A nexus of Democratic groups is preparing for Hillary Rodham Clinton’s widely anticipated presidential campaign.
Senate Republicans, riding high after capturing the majority, said Wednesday that a top priority in 2016 will be defeating Democratic leader Harry Reid.
The 2016 presidential race was about the new Republican-controlled Congress even before the polls closed Tuesday night.
Hillary Rodham Clinton was born in Illinois, learned the nitty-gritty of politics in Arkansas and represented New York in the U.S. Senate. But her daylong visit here served notice that, should she run for president, she intends to make New Hampshire her political home turf.
George P. Bush, the son of former Florida Gov. Jeb Bush, believes his father will “more than likely” run for president in 2016.
New Jersey Gov. Chris Christie presented himself in sharp contrast to President Barack Obama in a fiery speech that sounded like the early makings of a presidential pitch.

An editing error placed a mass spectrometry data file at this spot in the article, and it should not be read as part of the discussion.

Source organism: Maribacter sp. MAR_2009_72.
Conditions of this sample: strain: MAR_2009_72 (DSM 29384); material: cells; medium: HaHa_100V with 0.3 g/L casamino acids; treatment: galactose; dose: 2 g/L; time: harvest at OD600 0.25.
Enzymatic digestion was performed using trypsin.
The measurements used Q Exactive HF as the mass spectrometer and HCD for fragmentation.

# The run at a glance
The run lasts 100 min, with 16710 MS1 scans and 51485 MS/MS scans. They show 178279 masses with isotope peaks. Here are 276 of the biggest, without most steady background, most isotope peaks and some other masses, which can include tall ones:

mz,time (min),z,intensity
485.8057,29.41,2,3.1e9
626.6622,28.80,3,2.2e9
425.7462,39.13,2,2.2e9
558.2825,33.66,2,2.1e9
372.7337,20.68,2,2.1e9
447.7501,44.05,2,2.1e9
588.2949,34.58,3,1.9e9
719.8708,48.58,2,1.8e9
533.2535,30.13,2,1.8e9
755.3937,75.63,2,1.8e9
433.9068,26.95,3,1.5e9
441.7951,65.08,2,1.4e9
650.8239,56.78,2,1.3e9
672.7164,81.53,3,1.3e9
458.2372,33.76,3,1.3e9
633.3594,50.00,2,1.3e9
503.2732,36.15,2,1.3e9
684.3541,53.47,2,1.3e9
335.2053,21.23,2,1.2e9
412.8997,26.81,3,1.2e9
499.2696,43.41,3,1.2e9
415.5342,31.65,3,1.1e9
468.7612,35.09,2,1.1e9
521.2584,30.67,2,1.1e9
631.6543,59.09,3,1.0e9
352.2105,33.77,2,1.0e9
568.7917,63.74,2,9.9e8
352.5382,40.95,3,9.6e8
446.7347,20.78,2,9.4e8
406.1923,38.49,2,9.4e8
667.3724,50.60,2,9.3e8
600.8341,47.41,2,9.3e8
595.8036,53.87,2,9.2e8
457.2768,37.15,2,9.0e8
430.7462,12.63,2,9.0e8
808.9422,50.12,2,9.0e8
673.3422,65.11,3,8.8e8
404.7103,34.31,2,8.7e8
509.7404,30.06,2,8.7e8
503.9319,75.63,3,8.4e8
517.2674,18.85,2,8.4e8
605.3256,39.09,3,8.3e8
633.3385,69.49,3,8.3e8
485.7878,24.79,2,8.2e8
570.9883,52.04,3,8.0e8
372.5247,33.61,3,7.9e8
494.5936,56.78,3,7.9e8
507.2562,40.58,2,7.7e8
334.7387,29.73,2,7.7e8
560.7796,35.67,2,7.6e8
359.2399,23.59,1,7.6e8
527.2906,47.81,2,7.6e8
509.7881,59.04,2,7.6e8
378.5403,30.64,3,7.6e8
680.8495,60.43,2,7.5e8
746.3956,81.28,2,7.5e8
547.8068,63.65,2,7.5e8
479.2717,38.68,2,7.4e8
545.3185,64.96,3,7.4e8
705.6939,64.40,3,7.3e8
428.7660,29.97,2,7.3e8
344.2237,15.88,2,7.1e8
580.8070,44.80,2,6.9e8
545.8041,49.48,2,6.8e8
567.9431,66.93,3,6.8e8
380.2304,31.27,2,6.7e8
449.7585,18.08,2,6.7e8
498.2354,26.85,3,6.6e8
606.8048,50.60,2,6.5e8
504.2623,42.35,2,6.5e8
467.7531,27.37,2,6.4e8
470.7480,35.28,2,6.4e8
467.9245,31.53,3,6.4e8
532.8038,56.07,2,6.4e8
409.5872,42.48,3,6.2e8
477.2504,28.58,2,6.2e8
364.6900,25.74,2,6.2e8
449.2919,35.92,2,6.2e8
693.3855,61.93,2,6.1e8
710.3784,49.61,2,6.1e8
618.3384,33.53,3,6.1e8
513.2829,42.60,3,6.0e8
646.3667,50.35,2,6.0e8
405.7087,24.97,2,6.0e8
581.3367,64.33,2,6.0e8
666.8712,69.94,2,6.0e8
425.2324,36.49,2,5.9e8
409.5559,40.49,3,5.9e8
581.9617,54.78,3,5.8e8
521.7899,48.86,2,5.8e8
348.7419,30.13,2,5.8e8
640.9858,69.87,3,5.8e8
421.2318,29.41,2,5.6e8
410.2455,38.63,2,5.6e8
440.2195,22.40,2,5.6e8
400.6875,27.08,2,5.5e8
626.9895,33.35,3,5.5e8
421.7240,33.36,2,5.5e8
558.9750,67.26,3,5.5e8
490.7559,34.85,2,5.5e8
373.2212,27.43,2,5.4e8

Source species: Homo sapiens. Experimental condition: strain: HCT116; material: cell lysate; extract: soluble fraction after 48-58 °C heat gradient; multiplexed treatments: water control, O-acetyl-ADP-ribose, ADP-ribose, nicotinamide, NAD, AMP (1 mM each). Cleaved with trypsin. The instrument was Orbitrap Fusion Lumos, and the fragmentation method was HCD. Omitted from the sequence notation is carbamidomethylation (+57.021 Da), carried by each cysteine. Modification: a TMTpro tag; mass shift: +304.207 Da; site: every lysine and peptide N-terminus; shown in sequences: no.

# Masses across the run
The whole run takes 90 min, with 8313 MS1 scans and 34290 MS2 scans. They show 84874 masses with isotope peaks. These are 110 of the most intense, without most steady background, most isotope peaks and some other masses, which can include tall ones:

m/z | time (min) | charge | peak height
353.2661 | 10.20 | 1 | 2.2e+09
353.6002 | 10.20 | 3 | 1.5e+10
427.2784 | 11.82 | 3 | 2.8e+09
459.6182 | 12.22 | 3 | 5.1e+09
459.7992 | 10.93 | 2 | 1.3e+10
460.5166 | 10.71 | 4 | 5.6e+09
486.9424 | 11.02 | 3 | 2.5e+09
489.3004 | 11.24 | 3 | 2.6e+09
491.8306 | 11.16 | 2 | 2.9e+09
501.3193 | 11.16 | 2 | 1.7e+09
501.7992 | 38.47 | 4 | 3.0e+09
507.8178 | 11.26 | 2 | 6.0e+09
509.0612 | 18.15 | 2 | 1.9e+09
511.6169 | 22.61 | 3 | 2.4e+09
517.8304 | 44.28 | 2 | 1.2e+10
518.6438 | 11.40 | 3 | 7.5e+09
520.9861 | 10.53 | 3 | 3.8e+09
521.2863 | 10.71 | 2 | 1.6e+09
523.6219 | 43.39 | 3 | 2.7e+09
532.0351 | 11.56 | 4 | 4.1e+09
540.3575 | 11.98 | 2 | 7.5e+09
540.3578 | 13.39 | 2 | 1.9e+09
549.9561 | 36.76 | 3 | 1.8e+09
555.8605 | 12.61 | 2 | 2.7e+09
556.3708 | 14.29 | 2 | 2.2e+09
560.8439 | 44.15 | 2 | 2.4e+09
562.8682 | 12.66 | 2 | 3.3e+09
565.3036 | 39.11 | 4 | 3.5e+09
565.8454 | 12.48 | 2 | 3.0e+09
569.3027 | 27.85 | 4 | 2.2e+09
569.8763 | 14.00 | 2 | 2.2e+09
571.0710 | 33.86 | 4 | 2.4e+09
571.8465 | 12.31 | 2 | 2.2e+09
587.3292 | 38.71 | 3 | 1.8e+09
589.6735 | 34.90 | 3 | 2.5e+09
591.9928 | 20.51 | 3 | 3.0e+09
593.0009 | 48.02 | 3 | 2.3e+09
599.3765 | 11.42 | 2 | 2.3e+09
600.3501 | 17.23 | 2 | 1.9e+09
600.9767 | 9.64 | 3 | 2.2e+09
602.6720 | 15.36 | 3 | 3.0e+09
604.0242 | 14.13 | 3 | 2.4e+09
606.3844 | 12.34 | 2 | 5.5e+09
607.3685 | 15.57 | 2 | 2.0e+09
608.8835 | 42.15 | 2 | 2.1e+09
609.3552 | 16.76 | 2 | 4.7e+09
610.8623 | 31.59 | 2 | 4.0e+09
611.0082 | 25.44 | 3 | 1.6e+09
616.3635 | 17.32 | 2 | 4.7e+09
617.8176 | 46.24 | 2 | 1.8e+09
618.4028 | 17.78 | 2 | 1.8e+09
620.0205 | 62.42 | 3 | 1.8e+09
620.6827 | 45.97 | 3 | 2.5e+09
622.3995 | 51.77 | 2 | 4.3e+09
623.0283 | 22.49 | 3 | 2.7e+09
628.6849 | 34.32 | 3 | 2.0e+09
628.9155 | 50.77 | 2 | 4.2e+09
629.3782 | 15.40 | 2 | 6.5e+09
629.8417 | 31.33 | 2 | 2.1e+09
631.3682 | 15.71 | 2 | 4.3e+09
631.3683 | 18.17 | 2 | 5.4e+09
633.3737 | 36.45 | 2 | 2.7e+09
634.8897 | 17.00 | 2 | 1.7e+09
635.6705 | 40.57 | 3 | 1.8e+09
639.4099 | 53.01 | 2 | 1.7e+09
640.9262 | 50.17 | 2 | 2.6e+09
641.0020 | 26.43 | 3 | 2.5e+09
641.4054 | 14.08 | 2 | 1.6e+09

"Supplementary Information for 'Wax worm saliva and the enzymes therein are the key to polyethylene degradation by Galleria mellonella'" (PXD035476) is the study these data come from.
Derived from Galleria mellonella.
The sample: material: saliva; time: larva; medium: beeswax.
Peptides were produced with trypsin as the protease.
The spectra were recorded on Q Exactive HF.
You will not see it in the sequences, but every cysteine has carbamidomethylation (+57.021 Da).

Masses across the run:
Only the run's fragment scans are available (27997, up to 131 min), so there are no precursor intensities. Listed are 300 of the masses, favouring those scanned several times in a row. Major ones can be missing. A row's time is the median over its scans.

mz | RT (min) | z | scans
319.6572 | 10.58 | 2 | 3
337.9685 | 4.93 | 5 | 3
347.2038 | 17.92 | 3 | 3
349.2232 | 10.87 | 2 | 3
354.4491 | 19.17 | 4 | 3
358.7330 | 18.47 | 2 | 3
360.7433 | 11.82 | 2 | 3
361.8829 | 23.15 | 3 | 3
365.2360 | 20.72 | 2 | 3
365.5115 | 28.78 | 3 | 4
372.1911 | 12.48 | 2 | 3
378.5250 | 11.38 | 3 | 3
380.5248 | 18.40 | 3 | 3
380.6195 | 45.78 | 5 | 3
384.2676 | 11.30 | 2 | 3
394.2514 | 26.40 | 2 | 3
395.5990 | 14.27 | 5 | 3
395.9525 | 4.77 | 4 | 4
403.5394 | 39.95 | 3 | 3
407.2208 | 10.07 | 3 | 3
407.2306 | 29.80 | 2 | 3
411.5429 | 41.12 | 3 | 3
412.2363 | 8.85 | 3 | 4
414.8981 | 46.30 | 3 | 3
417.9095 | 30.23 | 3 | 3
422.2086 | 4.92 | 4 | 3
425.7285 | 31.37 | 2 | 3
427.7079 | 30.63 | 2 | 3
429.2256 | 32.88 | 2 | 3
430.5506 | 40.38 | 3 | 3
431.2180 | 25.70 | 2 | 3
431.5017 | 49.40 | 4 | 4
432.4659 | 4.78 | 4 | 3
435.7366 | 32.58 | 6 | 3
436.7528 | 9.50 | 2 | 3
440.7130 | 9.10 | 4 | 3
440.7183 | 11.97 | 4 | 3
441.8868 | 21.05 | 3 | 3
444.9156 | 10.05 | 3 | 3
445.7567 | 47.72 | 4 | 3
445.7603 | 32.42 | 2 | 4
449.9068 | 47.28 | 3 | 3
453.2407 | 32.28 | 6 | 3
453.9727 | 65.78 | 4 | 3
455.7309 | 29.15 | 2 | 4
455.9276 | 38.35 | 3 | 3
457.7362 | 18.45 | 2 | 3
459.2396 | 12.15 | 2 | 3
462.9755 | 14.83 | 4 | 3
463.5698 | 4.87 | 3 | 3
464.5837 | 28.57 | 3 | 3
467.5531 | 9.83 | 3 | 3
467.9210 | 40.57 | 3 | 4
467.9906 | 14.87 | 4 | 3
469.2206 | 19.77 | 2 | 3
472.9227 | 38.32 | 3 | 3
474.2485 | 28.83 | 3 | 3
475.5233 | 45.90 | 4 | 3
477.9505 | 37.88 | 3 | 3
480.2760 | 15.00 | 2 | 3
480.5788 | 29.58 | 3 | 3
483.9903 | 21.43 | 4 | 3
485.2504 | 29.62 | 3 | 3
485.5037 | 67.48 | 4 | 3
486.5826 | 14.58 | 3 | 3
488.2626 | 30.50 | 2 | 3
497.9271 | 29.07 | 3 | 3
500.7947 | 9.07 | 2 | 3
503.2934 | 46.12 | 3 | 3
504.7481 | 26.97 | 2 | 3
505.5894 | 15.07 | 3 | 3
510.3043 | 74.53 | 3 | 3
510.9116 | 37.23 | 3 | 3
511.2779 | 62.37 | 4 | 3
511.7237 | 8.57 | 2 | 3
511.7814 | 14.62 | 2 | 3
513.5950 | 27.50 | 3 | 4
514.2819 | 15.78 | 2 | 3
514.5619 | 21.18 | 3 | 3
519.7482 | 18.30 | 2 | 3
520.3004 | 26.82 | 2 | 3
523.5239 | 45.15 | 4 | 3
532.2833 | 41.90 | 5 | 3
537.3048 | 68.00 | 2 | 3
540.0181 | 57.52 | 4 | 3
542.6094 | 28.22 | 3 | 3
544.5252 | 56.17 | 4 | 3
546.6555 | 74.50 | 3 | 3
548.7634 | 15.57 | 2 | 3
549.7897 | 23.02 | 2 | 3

To chants urging him to take another shot at the White House, former Republican presidential candidate Mitt Romney stopped in New Mexico on Thursday to help Gov. Susana Martinez in her re-election fight.
As she explores another presidential campaign, Hillary Rodham Clinton often says anyone who seeks the White House needs a compelling message and an agenda for the country.
Potential 2016 Republican presidential candidate Jeb Bush weighed in to a key midterm election race on Monday, telling a Kansas fundraiser for struggling Sen. Pat Roberts that the incumbent must be re-elected so the GOP can take control of the Senate and “fix a few big things” in Washington.
Kentucky Sen. Rand Paul is working to improve the Republican Party’s image among young voters as he visits South Carolina, a key state in the presidential primary calendar.